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Placable37

The Great Error Of Constantine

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Posted (edited)

Constantine, Roman Emperor from July 25th 306AD. to October 22nd 337AD., left a legacy of politicised institutional "christianity" which in some respects constituted an unhealthy partnership between the so-called church and the state.

 

This great error is a legacy which can be traced in its first instance to an act of Constantine whereby he forbade anyone outside the established church to meet for religious purposes, and enforced this with what were the first confiscations of the property of those who did.

 

According to the writings of Eusebius Pamphilius of Caesaria, an advisor to Constantine, the emperor waited until just before his death to be baptised so as not to risk sinning afterward and as a consequence losing his salvation, such was his belief that baptism was the seal of salvation by which immortality was conferred.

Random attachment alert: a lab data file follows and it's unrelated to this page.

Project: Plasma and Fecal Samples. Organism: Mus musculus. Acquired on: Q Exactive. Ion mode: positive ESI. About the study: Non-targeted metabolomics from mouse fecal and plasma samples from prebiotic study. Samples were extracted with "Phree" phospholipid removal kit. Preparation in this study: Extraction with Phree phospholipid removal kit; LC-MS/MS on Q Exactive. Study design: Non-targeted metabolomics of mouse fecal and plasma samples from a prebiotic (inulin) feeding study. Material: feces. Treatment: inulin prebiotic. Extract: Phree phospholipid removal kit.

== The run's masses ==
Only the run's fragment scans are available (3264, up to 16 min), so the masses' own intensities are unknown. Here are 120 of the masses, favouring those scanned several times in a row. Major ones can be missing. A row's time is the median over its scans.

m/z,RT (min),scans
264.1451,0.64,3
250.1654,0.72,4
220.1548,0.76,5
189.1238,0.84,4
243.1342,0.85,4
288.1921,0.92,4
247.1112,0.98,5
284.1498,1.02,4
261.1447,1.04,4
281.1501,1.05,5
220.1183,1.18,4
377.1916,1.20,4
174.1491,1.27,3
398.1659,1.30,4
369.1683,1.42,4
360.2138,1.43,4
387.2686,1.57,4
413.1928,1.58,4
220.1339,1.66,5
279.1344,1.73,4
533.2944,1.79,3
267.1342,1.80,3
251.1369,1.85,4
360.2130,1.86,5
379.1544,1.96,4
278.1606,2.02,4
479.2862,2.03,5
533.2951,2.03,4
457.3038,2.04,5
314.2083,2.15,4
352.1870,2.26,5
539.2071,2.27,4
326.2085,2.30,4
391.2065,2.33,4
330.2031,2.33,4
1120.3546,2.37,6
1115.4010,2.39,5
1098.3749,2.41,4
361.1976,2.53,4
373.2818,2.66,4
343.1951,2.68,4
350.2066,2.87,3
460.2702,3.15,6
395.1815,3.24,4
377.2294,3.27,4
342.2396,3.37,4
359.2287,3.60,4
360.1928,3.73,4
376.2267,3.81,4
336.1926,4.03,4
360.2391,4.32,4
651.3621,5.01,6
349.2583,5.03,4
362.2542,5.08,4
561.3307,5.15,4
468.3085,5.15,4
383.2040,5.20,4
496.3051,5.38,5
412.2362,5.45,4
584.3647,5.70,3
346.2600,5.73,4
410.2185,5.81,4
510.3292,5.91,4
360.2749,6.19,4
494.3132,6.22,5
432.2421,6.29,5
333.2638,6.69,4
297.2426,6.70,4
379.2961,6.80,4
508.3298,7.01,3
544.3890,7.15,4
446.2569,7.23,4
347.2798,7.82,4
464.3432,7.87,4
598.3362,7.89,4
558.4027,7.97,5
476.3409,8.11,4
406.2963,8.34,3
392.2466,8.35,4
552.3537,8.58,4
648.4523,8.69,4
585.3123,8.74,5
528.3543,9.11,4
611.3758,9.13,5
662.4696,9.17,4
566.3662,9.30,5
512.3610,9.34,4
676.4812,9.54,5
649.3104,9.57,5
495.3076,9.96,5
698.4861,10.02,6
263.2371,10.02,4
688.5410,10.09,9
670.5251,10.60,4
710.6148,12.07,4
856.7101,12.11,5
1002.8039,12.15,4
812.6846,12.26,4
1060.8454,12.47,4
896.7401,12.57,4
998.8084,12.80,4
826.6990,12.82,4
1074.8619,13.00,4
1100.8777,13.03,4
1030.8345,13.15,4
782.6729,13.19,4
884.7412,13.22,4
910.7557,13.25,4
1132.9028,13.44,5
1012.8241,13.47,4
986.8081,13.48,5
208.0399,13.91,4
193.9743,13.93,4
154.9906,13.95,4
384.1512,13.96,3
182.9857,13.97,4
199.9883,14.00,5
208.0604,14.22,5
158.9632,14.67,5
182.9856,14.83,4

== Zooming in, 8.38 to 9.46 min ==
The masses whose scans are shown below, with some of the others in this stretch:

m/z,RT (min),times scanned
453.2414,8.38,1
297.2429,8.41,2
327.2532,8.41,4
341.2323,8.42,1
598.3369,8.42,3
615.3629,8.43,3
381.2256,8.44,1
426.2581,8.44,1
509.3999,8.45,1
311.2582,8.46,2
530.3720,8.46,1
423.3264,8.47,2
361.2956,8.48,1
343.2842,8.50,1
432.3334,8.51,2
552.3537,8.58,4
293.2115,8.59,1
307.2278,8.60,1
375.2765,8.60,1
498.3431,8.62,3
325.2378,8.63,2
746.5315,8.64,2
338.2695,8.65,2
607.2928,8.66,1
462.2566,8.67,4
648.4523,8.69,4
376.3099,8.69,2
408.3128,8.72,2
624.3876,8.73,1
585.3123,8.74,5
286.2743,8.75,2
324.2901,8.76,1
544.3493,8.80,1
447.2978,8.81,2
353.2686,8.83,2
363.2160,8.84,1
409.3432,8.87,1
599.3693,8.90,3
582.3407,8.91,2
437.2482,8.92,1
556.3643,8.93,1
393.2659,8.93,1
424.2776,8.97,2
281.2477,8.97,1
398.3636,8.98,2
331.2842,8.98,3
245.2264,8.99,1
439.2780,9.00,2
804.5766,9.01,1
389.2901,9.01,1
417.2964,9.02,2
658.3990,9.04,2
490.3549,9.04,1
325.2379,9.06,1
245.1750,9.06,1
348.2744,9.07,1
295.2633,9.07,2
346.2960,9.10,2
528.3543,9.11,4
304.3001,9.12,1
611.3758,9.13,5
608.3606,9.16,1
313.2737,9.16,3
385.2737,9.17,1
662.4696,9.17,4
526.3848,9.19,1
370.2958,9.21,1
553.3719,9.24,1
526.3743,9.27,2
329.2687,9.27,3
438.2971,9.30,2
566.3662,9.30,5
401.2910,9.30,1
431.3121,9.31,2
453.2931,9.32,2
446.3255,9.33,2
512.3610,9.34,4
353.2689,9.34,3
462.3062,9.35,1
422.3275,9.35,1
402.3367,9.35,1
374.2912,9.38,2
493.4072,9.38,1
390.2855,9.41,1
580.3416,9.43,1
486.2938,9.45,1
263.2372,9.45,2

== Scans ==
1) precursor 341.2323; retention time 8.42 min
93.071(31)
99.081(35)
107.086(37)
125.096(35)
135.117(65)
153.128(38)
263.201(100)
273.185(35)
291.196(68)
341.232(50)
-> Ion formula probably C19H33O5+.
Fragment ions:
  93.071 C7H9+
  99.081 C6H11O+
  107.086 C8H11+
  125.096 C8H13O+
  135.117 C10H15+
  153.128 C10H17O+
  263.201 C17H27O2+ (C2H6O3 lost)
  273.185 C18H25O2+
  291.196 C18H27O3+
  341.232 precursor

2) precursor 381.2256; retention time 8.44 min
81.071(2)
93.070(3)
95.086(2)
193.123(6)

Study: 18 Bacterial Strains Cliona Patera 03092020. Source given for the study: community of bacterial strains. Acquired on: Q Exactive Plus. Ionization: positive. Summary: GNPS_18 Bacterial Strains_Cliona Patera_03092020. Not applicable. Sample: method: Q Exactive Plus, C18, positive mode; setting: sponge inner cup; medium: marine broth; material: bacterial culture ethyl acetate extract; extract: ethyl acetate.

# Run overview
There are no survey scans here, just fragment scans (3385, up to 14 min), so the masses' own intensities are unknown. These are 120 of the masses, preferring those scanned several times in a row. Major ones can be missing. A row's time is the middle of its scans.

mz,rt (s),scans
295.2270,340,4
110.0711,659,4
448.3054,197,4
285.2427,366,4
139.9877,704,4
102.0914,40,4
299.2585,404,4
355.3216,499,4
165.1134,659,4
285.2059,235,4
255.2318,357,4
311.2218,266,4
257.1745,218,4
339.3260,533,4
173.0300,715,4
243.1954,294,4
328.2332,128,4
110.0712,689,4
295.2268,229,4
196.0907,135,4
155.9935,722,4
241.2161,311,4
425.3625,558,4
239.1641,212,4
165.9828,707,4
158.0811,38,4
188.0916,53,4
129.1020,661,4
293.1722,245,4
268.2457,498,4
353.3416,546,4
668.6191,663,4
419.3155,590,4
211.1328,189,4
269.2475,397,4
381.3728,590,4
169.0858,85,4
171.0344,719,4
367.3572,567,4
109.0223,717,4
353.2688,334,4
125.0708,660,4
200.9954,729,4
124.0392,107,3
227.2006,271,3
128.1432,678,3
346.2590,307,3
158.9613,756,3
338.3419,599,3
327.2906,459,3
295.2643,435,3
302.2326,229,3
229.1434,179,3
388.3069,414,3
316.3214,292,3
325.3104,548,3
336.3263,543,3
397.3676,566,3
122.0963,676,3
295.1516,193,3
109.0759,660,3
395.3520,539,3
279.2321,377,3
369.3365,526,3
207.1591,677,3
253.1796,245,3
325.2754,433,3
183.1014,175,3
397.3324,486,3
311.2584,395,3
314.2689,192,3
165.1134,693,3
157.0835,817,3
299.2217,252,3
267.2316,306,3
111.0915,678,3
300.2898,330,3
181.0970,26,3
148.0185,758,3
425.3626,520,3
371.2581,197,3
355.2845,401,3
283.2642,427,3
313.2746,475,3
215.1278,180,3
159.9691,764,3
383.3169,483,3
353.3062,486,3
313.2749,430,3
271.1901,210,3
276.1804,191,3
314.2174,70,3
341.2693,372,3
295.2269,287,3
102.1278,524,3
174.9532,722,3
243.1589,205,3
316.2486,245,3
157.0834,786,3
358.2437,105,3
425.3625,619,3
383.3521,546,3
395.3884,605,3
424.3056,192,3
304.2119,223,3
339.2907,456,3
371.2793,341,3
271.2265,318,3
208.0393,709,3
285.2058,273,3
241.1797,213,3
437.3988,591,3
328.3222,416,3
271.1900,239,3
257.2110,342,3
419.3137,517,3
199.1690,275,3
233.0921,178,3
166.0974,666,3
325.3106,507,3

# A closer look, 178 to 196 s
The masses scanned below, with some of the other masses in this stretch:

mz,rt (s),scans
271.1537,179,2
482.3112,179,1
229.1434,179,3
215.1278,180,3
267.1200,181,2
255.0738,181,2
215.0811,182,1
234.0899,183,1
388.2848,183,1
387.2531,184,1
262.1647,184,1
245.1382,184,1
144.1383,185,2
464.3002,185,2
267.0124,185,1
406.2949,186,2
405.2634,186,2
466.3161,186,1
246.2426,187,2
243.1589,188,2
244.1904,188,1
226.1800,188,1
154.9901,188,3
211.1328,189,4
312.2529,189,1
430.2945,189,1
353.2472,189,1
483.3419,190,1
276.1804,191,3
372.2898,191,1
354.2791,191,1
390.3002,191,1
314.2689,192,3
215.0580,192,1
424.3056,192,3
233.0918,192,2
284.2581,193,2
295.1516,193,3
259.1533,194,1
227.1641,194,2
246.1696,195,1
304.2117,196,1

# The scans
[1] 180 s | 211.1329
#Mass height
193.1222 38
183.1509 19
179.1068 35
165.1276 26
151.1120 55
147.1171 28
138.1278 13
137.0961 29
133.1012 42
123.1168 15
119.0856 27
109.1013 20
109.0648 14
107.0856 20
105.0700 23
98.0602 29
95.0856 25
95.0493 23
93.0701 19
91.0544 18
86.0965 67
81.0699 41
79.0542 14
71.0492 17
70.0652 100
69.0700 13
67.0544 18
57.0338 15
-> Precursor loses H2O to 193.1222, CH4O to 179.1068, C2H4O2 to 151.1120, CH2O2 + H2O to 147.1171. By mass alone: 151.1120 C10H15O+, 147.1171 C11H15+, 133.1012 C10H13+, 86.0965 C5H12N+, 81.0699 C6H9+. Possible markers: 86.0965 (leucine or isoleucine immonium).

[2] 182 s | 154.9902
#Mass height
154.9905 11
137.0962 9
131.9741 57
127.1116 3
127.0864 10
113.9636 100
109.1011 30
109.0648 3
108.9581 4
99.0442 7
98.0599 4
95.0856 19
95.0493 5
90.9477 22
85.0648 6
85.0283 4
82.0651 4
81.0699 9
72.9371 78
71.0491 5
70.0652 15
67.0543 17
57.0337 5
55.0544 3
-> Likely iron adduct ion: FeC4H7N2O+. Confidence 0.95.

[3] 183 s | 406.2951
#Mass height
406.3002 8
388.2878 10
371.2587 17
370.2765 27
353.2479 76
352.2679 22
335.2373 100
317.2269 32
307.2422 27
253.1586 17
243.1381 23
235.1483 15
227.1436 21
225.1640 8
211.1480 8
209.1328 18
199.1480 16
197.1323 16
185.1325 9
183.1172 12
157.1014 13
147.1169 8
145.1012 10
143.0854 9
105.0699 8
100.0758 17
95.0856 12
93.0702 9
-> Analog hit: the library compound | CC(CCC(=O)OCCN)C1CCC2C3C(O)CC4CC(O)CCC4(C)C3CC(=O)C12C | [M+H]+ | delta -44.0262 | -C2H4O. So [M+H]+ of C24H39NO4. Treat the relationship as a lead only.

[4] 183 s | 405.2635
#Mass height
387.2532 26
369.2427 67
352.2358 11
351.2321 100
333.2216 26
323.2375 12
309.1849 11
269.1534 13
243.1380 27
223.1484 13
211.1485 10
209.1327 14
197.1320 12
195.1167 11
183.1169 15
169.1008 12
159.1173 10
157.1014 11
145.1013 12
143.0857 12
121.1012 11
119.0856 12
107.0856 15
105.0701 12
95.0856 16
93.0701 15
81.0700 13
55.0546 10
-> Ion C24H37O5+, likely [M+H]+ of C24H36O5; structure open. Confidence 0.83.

Constantine and Licinius, who controlled the Balkans, met in Milan 313 AD to form an agreement to treat Christians benevolently within the Roman Empire, and the ensuing Edict of Milan gave Christianity a legal status, thereby laying the groundwork for the politicised institutional "christianity" that came of age on 27 February 380AD., when a later Roman Emperor, Theodosius, succeeded in making "Nicean Christianity" the State religion.

 

The so-called "Edict of Thessalonica" declared the Nicene Trinitarian Christianity to be the only legitimate imperial religion and the only one entitled to call itself Catholic. Theodosius described other Christians as "foolish madmen" and ended official state support for the traditional polytheist religions and customs. Once again all meetings other than those of "Catholic Christians", in officially sanctioned places, were banned.